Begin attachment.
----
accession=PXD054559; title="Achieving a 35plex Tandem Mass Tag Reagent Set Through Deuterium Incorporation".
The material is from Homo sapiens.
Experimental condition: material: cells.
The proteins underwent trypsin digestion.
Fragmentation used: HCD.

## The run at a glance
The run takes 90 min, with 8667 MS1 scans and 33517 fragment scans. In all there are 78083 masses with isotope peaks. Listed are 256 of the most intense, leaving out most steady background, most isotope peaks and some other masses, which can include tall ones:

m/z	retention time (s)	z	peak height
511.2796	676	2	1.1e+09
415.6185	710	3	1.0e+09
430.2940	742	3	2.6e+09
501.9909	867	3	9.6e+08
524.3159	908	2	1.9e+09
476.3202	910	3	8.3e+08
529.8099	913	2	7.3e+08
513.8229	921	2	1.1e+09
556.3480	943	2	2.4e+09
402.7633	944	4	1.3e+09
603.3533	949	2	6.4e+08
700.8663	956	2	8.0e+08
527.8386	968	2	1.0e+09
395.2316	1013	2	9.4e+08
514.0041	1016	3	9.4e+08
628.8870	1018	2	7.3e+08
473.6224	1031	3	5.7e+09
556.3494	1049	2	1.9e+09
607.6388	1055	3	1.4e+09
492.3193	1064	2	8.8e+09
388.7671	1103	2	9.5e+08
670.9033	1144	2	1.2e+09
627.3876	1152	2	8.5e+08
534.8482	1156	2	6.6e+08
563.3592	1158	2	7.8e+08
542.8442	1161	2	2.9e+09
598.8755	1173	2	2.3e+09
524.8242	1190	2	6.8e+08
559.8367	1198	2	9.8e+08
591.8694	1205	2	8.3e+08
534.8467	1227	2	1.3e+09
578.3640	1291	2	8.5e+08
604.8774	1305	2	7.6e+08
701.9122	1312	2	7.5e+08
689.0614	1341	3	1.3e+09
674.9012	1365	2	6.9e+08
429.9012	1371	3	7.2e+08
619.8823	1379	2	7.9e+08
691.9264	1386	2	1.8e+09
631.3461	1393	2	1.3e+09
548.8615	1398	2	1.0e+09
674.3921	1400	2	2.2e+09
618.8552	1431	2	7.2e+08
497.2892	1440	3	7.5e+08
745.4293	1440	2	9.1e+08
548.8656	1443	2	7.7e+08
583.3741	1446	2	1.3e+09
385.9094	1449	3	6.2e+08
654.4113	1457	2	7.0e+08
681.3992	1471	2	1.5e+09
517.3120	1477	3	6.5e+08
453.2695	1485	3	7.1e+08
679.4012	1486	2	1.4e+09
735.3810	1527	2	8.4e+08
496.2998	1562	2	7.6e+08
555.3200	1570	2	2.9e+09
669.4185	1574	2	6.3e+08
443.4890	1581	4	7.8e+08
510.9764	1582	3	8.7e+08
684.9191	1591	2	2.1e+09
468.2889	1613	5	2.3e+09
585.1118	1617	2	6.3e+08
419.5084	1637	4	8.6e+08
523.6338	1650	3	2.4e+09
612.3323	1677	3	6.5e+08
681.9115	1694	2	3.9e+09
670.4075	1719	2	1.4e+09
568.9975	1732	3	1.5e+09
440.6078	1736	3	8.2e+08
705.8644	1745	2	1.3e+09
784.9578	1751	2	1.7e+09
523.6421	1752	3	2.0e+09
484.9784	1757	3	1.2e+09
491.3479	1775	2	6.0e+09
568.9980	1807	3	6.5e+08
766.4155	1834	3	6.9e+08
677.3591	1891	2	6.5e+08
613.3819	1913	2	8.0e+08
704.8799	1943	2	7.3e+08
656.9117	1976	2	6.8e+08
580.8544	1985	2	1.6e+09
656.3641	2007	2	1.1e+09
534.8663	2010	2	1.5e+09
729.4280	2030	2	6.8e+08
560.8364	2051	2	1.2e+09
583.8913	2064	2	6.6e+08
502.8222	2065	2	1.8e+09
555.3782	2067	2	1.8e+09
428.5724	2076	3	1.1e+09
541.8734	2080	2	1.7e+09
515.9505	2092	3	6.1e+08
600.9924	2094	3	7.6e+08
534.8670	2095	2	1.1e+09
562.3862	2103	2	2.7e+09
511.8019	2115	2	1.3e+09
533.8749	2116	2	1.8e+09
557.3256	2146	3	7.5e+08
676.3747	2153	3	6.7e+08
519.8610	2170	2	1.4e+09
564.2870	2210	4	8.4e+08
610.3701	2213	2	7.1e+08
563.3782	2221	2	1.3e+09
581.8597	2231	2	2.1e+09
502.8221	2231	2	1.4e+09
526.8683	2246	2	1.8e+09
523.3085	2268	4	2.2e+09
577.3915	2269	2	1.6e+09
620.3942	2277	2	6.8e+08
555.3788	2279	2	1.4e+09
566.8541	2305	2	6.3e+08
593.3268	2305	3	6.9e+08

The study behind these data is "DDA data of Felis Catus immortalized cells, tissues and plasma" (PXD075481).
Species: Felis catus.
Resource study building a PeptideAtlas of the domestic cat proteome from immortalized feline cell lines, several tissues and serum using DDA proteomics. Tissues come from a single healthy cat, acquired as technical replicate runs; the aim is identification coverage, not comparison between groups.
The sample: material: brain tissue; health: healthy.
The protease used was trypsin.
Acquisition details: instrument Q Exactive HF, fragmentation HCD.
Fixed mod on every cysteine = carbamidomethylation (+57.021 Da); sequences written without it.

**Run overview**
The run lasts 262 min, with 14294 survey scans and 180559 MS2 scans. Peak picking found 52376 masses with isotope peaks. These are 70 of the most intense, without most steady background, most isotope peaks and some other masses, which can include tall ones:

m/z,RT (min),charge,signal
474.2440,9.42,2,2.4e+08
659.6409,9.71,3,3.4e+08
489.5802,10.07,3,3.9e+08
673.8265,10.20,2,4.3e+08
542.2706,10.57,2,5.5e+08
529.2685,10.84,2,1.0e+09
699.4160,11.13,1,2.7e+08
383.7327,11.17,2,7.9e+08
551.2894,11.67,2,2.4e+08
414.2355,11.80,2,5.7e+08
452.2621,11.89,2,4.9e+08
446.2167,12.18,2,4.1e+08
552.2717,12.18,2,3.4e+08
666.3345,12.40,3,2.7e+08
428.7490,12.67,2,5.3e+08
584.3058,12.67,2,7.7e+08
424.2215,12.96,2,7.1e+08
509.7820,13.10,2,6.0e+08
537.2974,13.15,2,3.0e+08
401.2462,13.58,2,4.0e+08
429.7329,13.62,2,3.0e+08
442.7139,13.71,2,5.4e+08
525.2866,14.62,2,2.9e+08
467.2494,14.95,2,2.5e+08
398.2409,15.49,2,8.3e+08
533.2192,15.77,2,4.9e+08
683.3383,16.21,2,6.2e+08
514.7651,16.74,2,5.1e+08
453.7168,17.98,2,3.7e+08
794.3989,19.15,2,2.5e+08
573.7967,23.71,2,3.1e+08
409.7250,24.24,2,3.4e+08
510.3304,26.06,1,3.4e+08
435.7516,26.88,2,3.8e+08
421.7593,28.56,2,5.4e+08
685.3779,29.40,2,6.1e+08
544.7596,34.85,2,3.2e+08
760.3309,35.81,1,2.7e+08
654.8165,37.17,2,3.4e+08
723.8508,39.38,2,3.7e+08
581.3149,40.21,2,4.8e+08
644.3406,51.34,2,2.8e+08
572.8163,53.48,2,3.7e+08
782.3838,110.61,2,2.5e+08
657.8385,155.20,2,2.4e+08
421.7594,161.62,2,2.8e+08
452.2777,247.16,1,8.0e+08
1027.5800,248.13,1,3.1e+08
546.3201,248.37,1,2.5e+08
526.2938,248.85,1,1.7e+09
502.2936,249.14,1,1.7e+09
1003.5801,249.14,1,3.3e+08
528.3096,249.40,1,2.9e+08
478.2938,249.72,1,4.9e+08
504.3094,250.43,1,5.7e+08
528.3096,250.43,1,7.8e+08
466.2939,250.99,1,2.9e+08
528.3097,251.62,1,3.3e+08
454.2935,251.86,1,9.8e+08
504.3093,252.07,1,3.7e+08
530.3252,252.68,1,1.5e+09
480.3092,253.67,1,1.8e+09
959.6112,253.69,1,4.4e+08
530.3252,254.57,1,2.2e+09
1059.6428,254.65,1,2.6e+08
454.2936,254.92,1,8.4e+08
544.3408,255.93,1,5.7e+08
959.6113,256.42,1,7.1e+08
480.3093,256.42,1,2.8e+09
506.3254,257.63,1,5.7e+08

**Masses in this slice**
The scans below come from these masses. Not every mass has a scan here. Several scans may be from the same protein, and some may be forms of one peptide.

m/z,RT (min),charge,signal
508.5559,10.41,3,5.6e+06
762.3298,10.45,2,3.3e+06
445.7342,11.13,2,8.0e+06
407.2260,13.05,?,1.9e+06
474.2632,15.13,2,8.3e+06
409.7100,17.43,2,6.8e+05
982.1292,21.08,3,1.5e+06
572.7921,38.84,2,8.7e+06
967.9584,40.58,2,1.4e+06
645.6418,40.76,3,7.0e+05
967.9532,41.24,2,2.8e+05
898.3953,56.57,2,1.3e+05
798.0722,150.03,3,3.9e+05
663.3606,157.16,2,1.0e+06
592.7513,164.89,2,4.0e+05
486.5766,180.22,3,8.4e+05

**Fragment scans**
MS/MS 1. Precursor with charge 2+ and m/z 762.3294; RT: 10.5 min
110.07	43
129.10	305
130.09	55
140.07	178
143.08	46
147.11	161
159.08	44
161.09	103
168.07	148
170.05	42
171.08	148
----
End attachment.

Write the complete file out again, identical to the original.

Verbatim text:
accession=PXD054559; title="Achieving a 35plex Tandem Mass Tag Reagent Set Through Deuterium Incorporation".
The material is from Homo sapiens.
Experimental condition: material: cells.
The proteins underwent trypsin digestion.
Fragmentation used: HCD.

## The run at a glance
The run takes 90 min, with 8667 MS1 scans and 33517 fragment scans. In all there are 78083 masses with isotope peaks. Listed are 256 of the most intense, leaving out most steady background, most isotope peaks and some other masses, which can include tall ones:

m/z	retention time (s)	z	peak height
511.2796	676	2	1.1e+09
415.6185	710	3	1.0e+09
430.2940	742	3	2.6e+09
501.9909	867	3	9.6e+08
524.3159	908	2	1.9e+09
476.3202	910	3	8.3e+08
529.8099	913	2	7.3e+08
513.8229	921	2	1.1e+09
556.3480	943	2	2.4e+09
402.7633	944	4	1.3e+09
603.3533	949	2	6.4e+08
700.8663	956	2	8.0e+08
527.8386	968	2	1.0e+09
395.2316	1013	2	9.4e+08
514.0041	1016	3	9.4e+08
628.8870	1018	2	7.3e+08
473.6224	1031	3	5.7e+09
556.3494	1049	2	1.9e+09
607.6388	1055	3	1.4e+09
492.3193	1064	2	8.8e+09
388.7671	1103	2	9.5e+08
670.9033	1144	2	1.2e+09
627.3876	1152	2	8.5e+08
534.8482	1156	2	6.6e+08
563.3592	1158	2	7.8e+08
542.8442	1161	2	2.9e+09
598.8755	1173	2	2.3e+09
524.8242	1190	2	6.8e+08
559.8367	1198	2	9.8e+08
591.8694	1205	2	8.3e+08
534.8467	1227	2	1.3e+09
578.3640	1291	2	8.5e+08
604.8774	1305	2	7.6e+08
701.9122	1312	2	7.5e+08
689.0614	1341	3	1.3e+09
674.9012	1365	2	6.9e+08
429.9012	1371	3	7.2e+08
619.8823	1379	2	7.9e+08
691.9264	1386	2	1.8e+09
631.3461	1393	2	1.3e+09
548.8615	1398	2	1.0e+09
674.3921	1400	2	2.2e+09
618.8552	1431	2	7.2e+08
497.2892	1440	3	7.5e+08
745.4293	1440	2	9.1e+08
548.8656	1443	2	7.7e+08
583.3741	1446	2	1.3e+09
385.9094	1449	3	6.2e+08
654.4113	1457	2	7.0e+08
681.3992	1471	2	1.5e+09
517.3120	1477	3	6.5e+08
453.2695	1485	3	7.1e+08
679.4012	1486	2	1.4e+09
735.3810	1527	2	8.4e+08
496.2998	1562	2	7.6e+08
555.3200	1570	2	2.9e+09
669.4185	1574	2	6.3e+08
443.4890	1581	4	7.8e+08
510.9764	1582	3	8.7e+08
684.9191	1591	2	2.1e+09
468.2889	1613	5	2.3e+09
585.1118	1617	2	6.3e+08
419.5084	1637	4	8.6e+08
523.6338	1650	3	2.4e+09
612.3323	1677	3	6.5e+08
681.9115	1694	2	3.9e+09
670.4075	1719	2	1.4e+09
568.9975	1732	3	1.5e+09
440.6078	1736	3	8.2e+08
705.8644	1745	2	1.3e+09
784.9578	1751	2	1.7e+09
523.6421	1752	3	2.0e+09
484.9784	1757	3	1.2e+09
491.3479	1775	2	6.0e+09
568.9980	1807	3	6.5e+08
766.4155	1834	3	6.9e+08
677.3591	1891	2	6.5e+08
613.3819	1913	2	8.0e+08
704.8799	1943	2	7.3e+08
656.9117	1976	2	6.8e+08
580.8544	1985	2	1.6e+09
656.3641	2007	2	1.1e+09
534.8663	2010	2	1.5e+09
729.4280	2030	2	6.8e+08
560.8364	2051	2	1.2e+09
583.8913	2064	2	6.6e+08
502.8222	2065	2	1.8e+09
555.3782	2067	2	1.8e+09
428.5724	2076	3	1.1e+09
541.8734	2080	2	1.7e+09
515.9505	2092	3	6.1e+08
600.9924	2094	3	7.6e+08
534.8670	2095	2	1.1e+09
562.3862	2103	2	2.7e+09
511.8019	2115	2	1.3e+09
533.8749	2116	2	1.8e+09
557.3256	2146	3	7.5e+08
676.3747	2153	3	6.7e+08
519.8610	2170	2	1.4e+09
564.2870	2210	4	8.4e+08
610.3701	2213	2	7.1e+08
563.3782	2221	2	1.3e+09
581.8597	2231	2	2.1e+09
502.8221	2231	2	1.4e+09
526.8683	2246	2	1.8e+09
523.3085	2268	4	2.2e+09
577.3915	2269	2	1.6e+09
620.3942	2277	2	6.8e+08
555.3788	2279	2	1.4e+09
566.8541	2305	2	6.3e+08
593.3268	2305	3	6.9e+08

The study behind these data is "DDA data of Felis Catus immortalized cells, tissues and plasma" (PXD075481).
Species: Felis catus.
Resource study building a PeptideAtlas of the domestic cat proteome from immortalized feline cell lines, several tissues and serum using DDA proteomics. Tissues come from a single healthy cat, acquired as technical replicate runs; the aim is identification coverage, not comparison between groups.
The sample: material: brain tissue; health: healthy.
The protease used was trypsin.
Acquisition details: instrument Q Exactive HF, fragmentation HCD.
Fixed mod on every cysteine = carbamidomethylation (+57.021 Da); sequences written without it.

**Run overview**
The run lasts 262 min, with 14294 survey scans and 180559 MS2 scans. Peak picking found 52376 masses with isotope peaks. These are 70 of the most intense, without most steady background, most isotope peaks and some other masses, which can include tall ones:

m/z,RT (min),charge,signal
474.2440,9.42,2,2.4e+08
659.6409,9.71,3,3.4e+08
489.5802,10.07,3,3.9e+08
673.8265,10.20,2,4.3e+08
542.2706,10.57,2,5.5e+08
529.2685,10.84,2,1.0e+09
699.4160,11.13,1,2.7e+08
383.7327,11.17,2,7.9e+08
551.2894,11.67,2,2.4e+08
414.2355,11.80,2,5.7e+08
452.2621,11.89,2,4.9e+08
446.2167,12.18,2,4.1e+08
552.2717,12.18,2,3.4e+08
666.3345,12.40,3,2.7e+08
428.7490,12.67,2,5.3e+08
584.3058,12.67,2,7.7e+08
424.2215,12.96,2,7.1e+08
509.7820,13.10,2,6.0e+08
537.2974,13.15,2,3.0e+08
401.2462,13.58,2,4.0e+08
429.7329,13.62,2,3.0e+08
442.7139,13.71,2,5.4e+08
525.2866,14.62,2,2.9e+08
467.2494,14.95,2,2.5e+08
398.2409,15.49,2,8.3e+08
533.2192,15.77,2,4.9e+08
683.3383,16.21,2,6.2e+08
514.7651,16.74,2,5.1e+08
453.7168,17.98,2,3.7e+08
794.3989,19.15,2,2.5e+08
573.7967,23.71,2,3.1e+08
409.7250,24.24,2,3.4e+08
510.3304,26.06,1,3.4e+08
435.7516,26.88,2,3.8e+08
421.7593,28.56,2,5.4e+08
685.3779,29.40,2,6.1e+08
544.7596,34.85,2,3.2e+08
760.3309,35.81,1,2.7e+08
654.8165,37.17,2,3.4e+08
723.8508,39.38,2,3.7e+08
581.3149,40.21,2,4.8e+08
644.3406,51.34,2,2.8e+08
572.8163,53.48,2,3.7e+08
782.3838,110.61,2,2.5e+08
657.8385,155.20,2,2.4e+08
421.7594,161.62,2,2.8e+08
452.2777,247.16,1,8.0e+08
1027.5800,248.13,1,3.1e+08
546.3201,248.37,1,2.5e+08
526.2938,248.85,1,1.7e+09
502.2936,249.14,1,1.7e+09
1003.5801,249.14,1,3.3e+08
528.3096,249.40,1,2.9e+08
478.2938,249.72,1,4.9e+08
504.3094,250.43,1,5.7e+08
528.3096,250.43,1,7.8e+08
466.2939,250.99,1,2.9e+08
528.3097,251.62,1,3.3e+08
454.2935,251.86,1,9.8e+08
504.3093,252.07,1,3.7e+08
530.3252,252.68,1,1.5e+09
480.3092,253.67,1,1.8e+09
959.6112,253.69,1,4.4e+08
530.3252,254.57,1,2.2e+09
1059.6428,254.65,1,2.6e+08
454.2936,254.92,1,8.4e+08
544.3408,255.93,1,5.7e+08
959.6113,256.42,1,7.1e+08
480.3093,256.42,1,2.8e+09
506.3254,257.63,1,5.7e+08

**Masses in this slice**
The scans below come from these masses. Not every mass has a scan here. Several scans may be from the same protein, and some may be forms of one peptide.

m/z,RT (min),charge,signal
508.5559,10.41,3,5.6e+06
762.3298,10.45,2,3.3e+06
445.7342,11.13,2,8.0e+06
407.2260,13.05,?,1.9e+06
474.2632,15.13,2,8.3e+06
409.7100,17.43,2,6.8e+05
982.1292,21.08,3,1.5e+06
572.7921,38.84,2,8.7e+06
967.9584,40.58,2,1.4e+06
645.6418,40.76,3,7.0e+05
967.9532,41.24,2,2.8e+05
898.3953,56.57,2,1.3e+05
798.0722,150.03,3,3.9e+05
663.3606,157.16,2,1.0e+06
592.7513,164.89,2,4.0e+05
486.5766,180.22,3,8.4e+05

**Fragment scans**
MS/MS 1. Precursor with charge 2+ and m/z 762.3294; RT: 10.5 min
110.07	43
129.10	305
130.09	55
140.07	178
143.08	46
147.11	161
159.08	44
161.09	103
168.07	148
170.05	42
171.08	148